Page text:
• You ignored calls by Pai and Democratic Commissioner Jessica Rosenworcel to delay issuing that NPRM by a month to allow time for more careful consideration, resulting in a breakneck series of deadlines this summer on related issues, including the Comcast/Time Warner Cable merger; the AT&T/DirecTV merger; preemption petitions regarding municipal broadband, to which the Commission responded with unprecedented speed, allowing an unusually short window for consideration; and the FCC’s Section 706(b) report. In the end, the FCC’s comment system could not even handle the volume of comments filed.

An appendix to this letter details other similar recent process failures that prompted objections from both Republican and Democratic commissioners. These, among other actions, have contributed to a growing perception outside the agency regarding your management that was best summarized by Arthur Esch, your former colleague, in a September 29 New York Times profile of you: “He’s not a democracy guy. You do not have a vote. He’s a decision maker.”[6] Only by making impartial decisions in light of the best available evidence, and refraining from giving special treatment to certain interests, can you restore public confidence in the office of FCC Chairman — especially after the highly politicized chairmanship of former Chairman Kevin Martin.[7]

With respect, we would remind you that Congress and the President appointed you to be chairman of a collegial, bipartisan commission whose decisions are supposed to be grounded in special expertise, not politics. We can separate our disagreements over policy outcomes from the processes by which key decisions about the future of the Internet and telecommunications are made. We hope you, and your staff, will attempt to do the same throughout the remainder of your chairmanship.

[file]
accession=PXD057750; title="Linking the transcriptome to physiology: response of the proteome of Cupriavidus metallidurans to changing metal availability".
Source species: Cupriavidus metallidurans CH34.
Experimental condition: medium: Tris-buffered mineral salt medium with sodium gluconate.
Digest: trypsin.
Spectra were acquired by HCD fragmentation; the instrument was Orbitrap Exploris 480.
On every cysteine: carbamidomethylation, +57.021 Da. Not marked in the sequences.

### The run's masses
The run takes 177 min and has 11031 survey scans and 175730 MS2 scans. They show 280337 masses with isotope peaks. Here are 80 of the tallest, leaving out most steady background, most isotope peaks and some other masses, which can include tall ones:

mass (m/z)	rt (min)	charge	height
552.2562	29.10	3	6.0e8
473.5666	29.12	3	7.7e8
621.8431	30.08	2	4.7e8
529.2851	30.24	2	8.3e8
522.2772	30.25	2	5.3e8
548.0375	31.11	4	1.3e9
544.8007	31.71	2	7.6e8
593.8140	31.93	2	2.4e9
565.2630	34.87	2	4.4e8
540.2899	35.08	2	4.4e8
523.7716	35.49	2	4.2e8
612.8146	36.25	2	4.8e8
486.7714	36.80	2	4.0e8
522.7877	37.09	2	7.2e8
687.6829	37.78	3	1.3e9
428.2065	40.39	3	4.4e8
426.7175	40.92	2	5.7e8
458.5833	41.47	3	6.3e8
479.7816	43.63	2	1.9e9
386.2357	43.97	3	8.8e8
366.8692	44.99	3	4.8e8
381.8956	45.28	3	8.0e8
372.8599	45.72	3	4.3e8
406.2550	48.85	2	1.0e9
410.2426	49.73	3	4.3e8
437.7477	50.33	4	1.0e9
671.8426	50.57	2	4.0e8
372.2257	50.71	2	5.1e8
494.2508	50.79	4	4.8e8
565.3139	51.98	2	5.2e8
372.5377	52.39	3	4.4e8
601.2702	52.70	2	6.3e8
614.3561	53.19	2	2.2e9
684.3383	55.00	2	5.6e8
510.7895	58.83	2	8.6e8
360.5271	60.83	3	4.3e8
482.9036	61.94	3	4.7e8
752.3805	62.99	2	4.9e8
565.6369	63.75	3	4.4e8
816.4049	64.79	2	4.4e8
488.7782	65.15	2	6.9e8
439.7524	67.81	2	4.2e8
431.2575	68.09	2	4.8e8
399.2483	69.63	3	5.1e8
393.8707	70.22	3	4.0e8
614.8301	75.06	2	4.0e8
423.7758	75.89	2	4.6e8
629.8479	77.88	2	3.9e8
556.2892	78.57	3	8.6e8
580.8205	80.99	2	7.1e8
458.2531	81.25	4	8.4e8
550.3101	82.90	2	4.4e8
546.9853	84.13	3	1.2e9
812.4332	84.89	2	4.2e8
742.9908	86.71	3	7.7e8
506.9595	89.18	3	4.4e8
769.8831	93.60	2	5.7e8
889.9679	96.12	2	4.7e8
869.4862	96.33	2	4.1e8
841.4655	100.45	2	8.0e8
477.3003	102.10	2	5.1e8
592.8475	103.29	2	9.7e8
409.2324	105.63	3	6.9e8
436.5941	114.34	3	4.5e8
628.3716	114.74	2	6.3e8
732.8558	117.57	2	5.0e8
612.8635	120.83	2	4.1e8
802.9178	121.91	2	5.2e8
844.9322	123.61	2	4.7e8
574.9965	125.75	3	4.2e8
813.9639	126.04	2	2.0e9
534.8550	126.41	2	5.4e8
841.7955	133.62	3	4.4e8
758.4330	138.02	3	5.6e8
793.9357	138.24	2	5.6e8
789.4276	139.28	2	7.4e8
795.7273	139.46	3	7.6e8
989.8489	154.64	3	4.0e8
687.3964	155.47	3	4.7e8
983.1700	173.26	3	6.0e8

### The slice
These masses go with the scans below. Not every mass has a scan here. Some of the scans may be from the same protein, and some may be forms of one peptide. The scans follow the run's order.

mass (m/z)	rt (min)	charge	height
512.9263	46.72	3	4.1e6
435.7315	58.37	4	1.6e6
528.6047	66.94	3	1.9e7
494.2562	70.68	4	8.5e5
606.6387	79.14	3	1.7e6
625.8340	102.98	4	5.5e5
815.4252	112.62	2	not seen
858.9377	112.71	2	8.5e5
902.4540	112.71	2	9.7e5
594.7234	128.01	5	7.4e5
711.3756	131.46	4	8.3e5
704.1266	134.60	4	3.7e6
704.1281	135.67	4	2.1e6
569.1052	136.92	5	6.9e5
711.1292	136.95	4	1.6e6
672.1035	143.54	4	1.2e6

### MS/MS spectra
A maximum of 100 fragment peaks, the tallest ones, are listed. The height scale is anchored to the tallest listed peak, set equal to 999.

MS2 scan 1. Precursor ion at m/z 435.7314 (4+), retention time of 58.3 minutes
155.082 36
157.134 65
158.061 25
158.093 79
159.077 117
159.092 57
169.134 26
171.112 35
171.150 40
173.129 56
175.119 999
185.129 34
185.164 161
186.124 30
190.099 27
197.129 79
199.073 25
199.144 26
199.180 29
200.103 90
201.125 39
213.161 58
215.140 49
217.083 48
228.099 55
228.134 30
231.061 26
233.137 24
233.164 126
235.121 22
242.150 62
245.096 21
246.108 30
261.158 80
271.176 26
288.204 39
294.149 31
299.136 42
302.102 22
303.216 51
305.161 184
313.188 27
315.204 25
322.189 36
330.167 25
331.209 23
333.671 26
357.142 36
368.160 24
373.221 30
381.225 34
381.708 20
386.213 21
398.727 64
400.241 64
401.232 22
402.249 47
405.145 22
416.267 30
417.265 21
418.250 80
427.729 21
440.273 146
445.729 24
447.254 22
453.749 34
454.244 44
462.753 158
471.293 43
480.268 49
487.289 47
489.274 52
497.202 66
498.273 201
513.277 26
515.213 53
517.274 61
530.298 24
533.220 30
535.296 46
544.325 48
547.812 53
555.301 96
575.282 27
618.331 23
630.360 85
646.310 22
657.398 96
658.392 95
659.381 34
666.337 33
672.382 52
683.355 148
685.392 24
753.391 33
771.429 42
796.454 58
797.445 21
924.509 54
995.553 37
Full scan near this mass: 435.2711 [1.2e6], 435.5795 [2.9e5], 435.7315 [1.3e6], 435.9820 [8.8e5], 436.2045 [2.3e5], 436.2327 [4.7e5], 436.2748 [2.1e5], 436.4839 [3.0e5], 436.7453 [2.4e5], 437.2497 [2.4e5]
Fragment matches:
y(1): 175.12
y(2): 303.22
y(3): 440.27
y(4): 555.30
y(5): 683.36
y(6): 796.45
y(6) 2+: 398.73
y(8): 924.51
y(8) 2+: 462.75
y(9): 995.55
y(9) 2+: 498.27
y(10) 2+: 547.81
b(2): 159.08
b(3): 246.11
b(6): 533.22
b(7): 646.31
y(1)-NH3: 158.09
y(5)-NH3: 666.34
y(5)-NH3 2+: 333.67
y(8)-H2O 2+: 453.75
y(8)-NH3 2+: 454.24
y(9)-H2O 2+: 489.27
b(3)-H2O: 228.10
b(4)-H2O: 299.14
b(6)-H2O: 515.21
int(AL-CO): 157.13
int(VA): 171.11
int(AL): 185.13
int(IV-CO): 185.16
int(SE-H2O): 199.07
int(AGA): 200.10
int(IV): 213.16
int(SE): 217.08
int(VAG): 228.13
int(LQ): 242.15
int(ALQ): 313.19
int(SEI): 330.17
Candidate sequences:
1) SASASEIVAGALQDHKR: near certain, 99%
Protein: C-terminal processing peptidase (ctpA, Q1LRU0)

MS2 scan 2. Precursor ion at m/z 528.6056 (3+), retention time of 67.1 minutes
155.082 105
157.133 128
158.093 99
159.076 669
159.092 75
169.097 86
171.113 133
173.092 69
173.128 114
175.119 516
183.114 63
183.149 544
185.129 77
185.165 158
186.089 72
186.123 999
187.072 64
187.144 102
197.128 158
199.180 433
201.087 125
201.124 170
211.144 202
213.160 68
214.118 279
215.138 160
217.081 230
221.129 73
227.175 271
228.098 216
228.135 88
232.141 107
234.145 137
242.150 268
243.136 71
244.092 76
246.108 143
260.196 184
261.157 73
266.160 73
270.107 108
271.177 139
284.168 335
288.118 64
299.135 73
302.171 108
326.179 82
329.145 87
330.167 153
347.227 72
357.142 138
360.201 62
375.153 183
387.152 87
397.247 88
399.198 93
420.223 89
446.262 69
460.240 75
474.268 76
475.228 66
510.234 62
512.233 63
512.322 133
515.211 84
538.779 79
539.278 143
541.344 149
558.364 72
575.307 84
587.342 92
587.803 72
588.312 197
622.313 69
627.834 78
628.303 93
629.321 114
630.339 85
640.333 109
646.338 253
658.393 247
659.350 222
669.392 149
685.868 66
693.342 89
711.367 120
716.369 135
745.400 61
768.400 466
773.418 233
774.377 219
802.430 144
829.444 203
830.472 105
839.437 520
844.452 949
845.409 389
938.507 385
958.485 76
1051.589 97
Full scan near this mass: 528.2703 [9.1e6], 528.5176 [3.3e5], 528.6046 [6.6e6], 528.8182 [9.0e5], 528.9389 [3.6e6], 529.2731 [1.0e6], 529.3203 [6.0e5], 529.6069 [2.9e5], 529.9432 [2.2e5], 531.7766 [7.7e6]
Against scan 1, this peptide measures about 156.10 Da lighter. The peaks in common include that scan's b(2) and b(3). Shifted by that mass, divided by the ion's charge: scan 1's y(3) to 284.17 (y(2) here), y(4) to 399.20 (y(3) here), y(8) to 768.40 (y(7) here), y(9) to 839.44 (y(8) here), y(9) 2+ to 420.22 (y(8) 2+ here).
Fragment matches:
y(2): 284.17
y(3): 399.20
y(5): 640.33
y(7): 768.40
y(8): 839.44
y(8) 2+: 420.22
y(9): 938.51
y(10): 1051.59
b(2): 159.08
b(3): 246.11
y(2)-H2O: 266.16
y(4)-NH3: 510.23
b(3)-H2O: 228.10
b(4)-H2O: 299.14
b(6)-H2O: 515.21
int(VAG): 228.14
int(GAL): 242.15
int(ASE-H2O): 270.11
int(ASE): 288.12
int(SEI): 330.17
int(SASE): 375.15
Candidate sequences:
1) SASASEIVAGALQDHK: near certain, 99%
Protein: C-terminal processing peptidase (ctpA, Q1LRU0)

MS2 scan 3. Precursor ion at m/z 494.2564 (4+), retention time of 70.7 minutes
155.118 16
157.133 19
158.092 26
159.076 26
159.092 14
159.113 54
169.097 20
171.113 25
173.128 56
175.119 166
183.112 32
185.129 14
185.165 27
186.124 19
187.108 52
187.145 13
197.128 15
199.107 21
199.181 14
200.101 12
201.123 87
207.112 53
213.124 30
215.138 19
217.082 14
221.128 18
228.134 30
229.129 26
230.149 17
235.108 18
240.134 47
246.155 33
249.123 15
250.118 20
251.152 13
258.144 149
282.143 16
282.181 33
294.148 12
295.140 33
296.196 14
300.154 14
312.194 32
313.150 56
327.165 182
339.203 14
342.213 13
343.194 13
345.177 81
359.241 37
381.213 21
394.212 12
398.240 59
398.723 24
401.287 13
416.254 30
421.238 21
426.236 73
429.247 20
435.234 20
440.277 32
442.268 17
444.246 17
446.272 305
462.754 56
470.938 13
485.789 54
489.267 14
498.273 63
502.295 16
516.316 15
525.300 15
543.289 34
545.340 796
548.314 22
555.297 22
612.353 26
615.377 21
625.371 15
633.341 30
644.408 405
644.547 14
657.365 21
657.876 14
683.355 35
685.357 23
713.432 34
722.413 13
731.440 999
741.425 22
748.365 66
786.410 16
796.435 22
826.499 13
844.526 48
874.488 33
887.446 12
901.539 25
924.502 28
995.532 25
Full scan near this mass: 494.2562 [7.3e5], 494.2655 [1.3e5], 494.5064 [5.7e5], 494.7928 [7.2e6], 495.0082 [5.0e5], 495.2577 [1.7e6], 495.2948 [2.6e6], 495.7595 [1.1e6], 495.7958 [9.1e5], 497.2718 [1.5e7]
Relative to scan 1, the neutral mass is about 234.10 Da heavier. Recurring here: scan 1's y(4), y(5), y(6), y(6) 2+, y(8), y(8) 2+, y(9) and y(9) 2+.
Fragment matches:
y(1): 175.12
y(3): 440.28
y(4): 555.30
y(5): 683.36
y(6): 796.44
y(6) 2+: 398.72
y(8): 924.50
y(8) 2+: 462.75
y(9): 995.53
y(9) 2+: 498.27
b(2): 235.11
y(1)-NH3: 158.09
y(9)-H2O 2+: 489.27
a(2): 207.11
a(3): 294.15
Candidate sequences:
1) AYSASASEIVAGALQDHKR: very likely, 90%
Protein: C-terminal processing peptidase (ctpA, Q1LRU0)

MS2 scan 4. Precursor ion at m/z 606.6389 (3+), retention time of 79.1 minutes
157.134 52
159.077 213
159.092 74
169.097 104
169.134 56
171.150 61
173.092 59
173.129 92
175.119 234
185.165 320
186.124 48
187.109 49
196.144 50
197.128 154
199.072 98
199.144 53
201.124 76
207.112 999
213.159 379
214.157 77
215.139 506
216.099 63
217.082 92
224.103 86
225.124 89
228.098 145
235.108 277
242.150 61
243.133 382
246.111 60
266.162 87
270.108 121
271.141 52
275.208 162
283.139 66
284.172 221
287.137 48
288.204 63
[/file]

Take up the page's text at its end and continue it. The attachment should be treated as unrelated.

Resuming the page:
American Commitment

Center for Boundless Innovation in Technology

Center for Individual Freedom

Center for Financial Privacy and Human Rights

Competitive Enterprise Institute


International Center for Law & Economics

Less Government


Taxpayers Protection Alliance

Bartlett Cleland, Madery Bridge Associates



Examples of Recent Commission Process Failures

  • In both the Comcast/Time Warner Cable and AT&T/DirecTV proceedings, the FCC has taken the extraordinary (indeed, possibly unprecedented) step of waiving standard transparency rules so that opponents of the merger may lobby the Commission in secret.[8]
  • Tthe same senior advisor in the Chairman’s office mentioned above took the extraordinary step of filing ex parte notices summarizing a lobbying meeting in June between the Chairman and senior FCC staff and venture capitalists advocating Title II,[9] and a July meeting with leading Silicon Valley CEOs and venture capitalists.[10] These are hardly the kinds of small, unsophisticated parties that need help from FCC staff. The fact that she summarized their views and filed the ex parte in her name, while permitted by FCC rules, is highly unusual and seems to indicate either that she arranged the meetings, was signaling support for their position, or both.